You would need to use the information provided by such functions along with a parser for the DWARF debugging format to lookup the necessary information to generate a more useful backtrace. There is, to my knowledge, no non-GPL code available for doing this.
Scary caffeine-induced idea. Use the dlsym library routines to open your open executable's namespace and, in the backtrace function, use the GNU extension dladdr() to try and match the addresses provided by the backtrace to a symbol name. You have to have compiled and linked with -rdynamic and probably -ldl in order to try this. :)
theres no harm in using a backtrace function, especially if it uses GDB itself and just reports to a internal log.
Unless your working it on a segfault, then you won't get much out of it. But if your have an annoying glitch in the mud, and you suspect whats causing it, an internal backtrace can be quite useful. Atleast in my opinion.
There's really no point in replicating gdb inside your MUD if you can reliably reproduce the bug. If you have an idea which line is the culprit, set a breakpoint normally and be happy.
The code-generated backtrace is perhaps useful in cases where the bug is very hard to reproduce, but you would be better off using assertions to cause the program to fail, so that you get a proper core dump. After all, if you already suspect a line as the culprit, you can look at the call tree to get the (probably limited) set of entry points for that function.
I would hazard a guess that the vast majority of crasher bugs in most Diku-related codebases are from pointer access where the pointer isn't valid (IE: ch->pc_data->booger, or room->people[k]->inventory[j]), or from string overflows (hence the ever-increasing value of MAX_STRING_LENGTH, and use of 2*MSL buffers).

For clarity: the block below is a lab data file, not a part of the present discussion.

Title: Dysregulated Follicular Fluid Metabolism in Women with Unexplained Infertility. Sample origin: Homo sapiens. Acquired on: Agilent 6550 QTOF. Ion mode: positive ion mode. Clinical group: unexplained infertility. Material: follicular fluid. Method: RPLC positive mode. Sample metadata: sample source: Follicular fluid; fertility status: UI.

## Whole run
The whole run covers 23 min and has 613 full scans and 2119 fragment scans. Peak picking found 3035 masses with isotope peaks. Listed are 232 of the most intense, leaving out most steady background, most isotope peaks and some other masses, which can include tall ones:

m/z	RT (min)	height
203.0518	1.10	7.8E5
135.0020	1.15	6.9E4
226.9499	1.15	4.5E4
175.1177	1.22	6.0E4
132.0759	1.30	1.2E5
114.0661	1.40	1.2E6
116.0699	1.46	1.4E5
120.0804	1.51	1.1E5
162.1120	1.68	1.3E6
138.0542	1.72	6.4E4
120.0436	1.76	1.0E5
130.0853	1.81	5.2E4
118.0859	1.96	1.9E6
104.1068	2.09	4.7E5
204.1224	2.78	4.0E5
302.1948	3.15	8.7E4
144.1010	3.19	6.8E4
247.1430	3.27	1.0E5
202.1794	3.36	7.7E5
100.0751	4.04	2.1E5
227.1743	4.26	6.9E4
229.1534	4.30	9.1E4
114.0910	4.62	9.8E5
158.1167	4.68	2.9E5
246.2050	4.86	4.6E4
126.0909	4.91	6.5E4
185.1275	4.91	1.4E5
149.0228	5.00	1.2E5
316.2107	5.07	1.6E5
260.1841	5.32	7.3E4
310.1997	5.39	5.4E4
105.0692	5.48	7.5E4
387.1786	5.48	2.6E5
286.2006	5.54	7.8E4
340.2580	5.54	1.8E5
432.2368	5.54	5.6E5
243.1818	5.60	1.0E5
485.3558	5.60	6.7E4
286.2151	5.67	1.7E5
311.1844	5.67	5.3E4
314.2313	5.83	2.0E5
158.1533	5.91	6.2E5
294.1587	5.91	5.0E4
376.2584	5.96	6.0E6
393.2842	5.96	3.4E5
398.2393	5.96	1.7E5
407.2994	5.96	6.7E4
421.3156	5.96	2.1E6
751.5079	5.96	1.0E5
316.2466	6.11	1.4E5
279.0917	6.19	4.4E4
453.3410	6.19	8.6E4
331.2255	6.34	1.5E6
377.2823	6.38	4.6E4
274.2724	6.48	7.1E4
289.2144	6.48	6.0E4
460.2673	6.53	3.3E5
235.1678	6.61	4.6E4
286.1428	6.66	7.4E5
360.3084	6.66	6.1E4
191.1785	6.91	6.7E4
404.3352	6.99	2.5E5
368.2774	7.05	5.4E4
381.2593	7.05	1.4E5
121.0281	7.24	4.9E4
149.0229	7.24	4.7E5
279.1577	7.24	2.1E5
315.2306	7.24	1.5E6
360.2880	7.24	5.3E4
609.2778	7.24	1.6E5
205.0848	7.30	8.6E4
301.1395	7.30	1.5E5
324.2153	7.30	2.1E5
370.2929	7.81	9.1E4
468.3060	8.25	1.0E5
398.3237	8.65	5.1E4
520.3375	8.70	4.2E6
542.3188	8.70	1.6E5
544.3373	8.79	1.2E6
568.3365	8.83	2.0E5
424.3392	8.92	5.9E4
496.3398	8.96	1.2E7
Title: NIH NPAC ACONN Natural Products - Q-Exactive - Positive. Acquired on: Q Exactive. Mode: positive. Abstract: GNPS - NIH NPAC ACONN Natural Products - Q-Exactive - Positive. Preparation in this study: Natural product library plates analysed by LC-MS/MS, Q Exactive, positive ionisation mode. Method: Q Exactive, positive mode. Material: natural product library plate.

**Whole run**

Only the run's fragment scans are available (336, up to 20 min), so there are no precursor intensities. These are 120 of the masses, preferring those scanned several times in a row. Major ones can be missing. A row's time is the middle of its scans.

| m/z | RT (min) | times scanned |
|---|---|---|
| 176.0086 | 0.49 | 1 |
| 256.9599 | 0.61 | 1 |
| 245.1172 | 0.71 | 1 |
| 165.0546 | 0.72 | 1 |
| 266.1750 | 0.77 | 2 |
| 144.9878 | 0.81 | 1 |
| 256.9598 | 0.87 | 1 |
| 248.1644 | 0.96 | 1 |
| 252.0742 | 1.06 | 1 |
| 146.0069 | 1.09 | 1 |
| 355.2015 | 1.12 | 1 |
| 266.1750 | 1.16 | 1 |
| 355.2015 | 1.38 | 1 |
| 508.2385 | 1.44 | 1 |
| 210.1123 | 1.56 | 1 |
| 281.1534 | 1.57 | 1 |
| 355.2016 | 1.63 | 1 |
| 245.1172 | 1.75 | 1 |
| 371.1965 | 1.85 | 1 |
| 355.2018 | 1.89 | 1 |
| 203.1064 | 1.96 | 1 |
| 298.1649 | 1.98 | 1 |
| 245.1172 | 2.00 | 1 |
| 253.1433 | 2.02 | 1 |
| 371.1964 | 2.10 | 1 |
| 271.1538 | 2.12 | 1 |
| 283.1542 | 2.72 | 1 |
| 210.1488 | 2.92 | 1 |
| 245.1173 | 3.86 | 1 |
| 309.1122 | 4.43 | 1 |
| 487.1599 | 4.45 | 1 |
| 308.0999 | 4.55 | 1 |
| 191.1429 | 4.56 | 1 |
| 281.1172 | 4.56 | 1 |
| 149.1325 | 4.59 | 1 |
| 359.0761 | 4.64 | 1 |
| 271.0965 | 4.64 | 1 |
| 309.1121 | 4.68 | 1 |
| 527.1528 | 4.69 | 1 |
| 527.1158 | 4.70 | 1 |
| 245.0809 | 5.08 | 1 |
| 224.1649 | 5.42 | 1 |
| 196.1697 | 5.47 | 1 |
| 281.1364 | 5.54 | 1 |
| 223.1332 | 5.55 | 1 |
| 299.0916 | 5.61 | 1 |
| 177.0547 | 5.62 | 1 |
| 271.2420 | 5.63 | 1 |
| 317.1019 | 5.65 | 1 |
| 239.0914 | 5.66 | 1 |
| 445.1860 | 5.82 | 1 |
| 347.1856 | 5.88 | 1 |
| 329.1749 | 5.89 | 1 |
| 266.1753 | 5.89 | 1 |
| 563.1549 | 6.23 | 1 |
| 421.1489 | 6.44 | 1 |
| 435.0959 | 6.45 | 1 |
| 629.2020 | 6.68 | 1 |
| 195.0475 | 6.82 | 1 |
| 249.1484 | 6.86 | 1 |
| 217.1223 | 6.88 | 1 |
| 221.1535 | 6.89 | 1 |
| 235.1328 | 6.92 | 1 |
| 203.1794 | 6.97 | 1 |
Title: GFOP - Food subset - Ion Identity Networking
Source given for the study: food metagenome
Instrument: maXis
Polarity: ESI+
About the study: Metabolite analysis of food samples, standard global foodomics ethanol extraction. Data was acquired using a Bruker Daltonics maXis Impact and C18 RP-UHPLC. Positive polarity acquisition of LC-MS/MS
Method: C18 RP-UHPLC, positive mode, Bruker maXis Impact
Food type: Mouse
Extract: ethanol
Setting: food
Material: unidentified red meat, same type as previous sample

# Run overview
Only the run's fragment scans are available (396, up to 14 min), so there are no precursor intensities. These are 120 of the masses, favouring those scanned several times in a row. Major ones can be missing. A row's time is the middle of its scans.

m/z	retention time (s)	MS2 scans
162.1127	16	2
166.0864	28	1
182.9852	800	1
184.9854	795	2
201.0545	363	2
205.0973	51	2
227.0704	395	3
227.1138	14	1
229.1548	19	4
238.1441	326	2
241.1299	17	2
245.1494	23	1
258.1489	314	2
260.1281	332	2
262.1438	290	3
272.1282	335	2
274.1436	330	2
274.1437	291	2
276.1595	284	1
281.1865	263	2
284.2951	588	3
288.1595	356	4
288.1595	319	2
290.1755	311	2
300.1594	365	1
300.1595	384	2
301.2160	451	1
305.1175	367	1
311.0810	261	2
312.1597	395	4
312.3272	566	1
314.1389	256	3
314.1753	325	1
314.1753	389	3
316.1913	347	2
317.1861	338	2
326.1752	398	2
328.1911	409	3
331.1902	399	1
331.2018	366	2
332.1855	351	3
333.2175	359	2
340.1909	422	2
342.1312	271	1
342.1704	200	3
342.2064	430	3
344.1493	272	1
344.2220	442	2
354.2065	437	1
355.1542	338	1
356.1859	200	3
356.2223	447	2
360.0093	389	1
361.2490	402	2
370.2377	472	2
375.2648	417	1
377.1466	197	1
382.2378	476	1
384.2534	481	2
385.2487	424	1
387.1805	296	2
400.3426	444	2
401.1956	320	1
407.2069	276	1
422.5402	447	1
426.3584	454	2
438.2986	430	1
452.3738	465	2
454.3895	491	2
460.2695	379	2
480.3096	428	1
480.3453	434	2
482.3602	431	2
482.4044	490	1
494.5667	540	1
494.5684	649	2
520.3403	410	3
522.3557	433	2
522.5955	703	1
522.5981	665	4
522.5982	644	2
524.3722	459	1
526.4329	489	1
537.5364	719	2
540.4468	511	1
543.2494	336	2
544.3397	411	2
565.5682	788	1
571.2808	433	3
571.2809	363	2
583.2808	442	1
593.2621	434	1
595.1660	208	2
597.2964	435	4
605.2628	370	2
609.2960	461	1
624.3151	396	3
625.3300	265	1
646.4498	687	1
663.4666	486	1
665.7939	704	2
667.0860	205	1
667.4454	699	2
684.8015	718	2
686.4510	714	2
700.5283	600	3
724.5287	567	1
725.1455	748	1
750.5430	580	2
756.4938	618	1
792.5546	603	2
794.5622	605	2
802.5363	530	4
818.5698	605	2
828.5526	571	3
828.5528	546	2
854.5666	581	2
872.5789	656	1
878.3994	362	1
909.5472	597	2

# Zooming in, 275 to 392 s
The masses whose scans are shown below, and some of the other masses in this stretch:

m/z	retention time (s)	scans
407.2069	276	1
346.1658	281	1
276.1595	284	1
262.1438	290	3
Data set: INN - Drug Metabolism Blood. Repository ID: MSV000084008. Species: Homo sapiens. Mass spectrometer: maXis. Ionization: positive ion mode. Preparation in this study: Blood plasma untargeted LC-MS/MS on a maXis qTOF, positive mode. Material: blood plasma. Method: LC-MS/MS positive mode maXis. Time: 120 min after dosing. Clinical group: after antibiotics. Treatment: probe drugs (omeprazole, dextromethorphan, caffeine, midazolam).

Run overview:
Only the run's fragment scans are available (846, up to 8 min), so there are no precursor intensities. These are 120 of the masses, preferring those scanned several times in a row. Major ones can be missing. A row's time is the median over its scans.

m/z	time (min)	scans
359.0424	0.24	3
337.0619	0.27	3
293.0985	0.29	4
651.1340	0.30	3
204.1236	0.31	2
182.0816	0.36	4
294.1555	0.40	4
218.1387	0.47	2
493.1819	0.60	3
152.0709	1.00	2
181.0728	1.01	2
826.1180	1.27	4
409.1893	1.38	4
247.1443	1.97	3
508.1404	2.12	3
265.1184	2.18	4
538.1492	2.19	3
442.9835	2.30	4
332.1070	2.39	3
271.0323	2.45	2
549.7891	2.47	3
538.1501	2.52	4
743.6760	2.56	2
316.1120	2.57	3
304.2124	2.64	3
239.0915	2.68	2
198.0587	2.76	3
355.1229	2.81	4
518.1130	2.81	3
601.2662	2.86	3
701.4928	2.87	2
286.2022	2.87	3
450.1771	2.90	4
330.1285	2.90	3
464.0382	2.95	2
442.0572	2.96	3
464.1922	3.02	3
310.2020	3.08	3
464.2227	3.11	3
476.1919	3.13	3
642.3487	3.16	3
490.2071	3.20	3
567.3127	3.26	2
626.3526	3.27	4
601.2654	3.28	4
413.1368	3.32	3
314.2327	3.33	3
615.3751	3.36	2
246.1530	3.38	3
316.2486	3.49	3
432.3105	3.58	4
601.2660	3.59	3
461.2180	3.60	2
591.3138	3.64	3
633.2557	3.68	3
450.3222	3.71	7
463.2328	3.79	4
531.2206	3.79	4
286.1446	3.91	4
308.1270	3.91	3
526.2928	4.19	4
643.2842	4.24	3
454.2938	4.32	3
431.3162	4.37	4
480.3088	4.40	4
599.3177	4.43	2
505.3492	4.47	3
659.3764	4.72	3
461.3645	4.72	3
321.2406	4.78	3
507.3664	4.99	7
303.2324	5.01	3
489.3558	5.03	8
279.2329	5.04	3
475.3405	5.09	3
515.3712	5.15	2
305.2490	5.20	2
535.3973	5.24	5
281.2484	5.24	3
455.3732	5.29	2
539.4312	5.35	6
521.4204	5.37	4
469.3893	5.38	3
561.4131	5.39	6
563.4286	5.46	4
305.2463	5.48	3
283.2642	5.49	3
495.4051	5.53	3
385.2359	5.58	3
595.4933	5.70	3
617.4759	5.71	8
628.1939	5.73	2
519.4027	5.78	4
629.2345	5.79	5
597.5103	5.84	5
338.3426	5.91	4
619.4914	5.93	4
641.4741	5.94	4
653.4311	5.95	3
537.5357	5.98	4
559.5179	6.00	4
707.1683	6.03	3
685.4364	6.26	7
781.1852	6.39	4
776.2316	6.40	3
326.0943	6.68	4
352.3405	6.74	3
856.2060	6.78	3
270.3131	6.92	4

In most of those cases, nothing has been printed to the logs recently, and with the crash, nothing will be printed to the logs. You literally have no breadcrumbs anywhere near the crime scene, and many of them will only happen in the right circumstances (2 players in a room and a third walks in holding a bugged item, someone tries to set their description – yeah, that never happens – and overflows something, not in that code, but perhaps in the mob-program trigger to read it).
A backtrace that just shows the calling stack would tell me what functions to look around, and half the time I'll spot the error without even needing to run the driver in gdb. The other half, at least I know where to set breakpoints and watches.
Those of us who've worked on LP muds, or in non-compiled languages like perl, python, etc, get used to having any crash tell you a little bit about what the environment was like as it crashed. Not having that is like answering the phone without turning the room lights on. Sure, you can do it, but if the phone isn't where you expected it to be, there will be much cursing and stubbing of toes trying to get to it.
I'm not sure the argument was against having some knowledge of where the crash occurred, rather, it was against the idea of replicating gdb inside the game. The above backtrace gives the stack trace that you need, without all the pain of learning to fiddle with the debugger libraries etc.
05 Feb, 2009, quixadhal wrote in the 11th comment:
Rojan QDel said:
The issue is that its output isn't exactly human readable: Obtained 12 stack frames. /home/anna/mp/src/swreality(_Z12MudBackTracev+0x1a) [0x816fd8e] /home/anna/mp/src/swreality [0x813aa28] /lib/tls/libc.so.6 [0x53e918] /home/anna/mp/src/swreality(_Z6damageP9char_dataS0_ii+0x18c6) [0x817f57e] /home/anna/mp/src/swreality(_Z7one_hitP9char_dataS0_i+0x379d) [0x817d79b]
Something about this thread bugged me this morning, even though it's been a couple days. In poking around a bit, I have to ask, are you compiling with C++? Also, did you compile with debugging symbols enabled (-g)?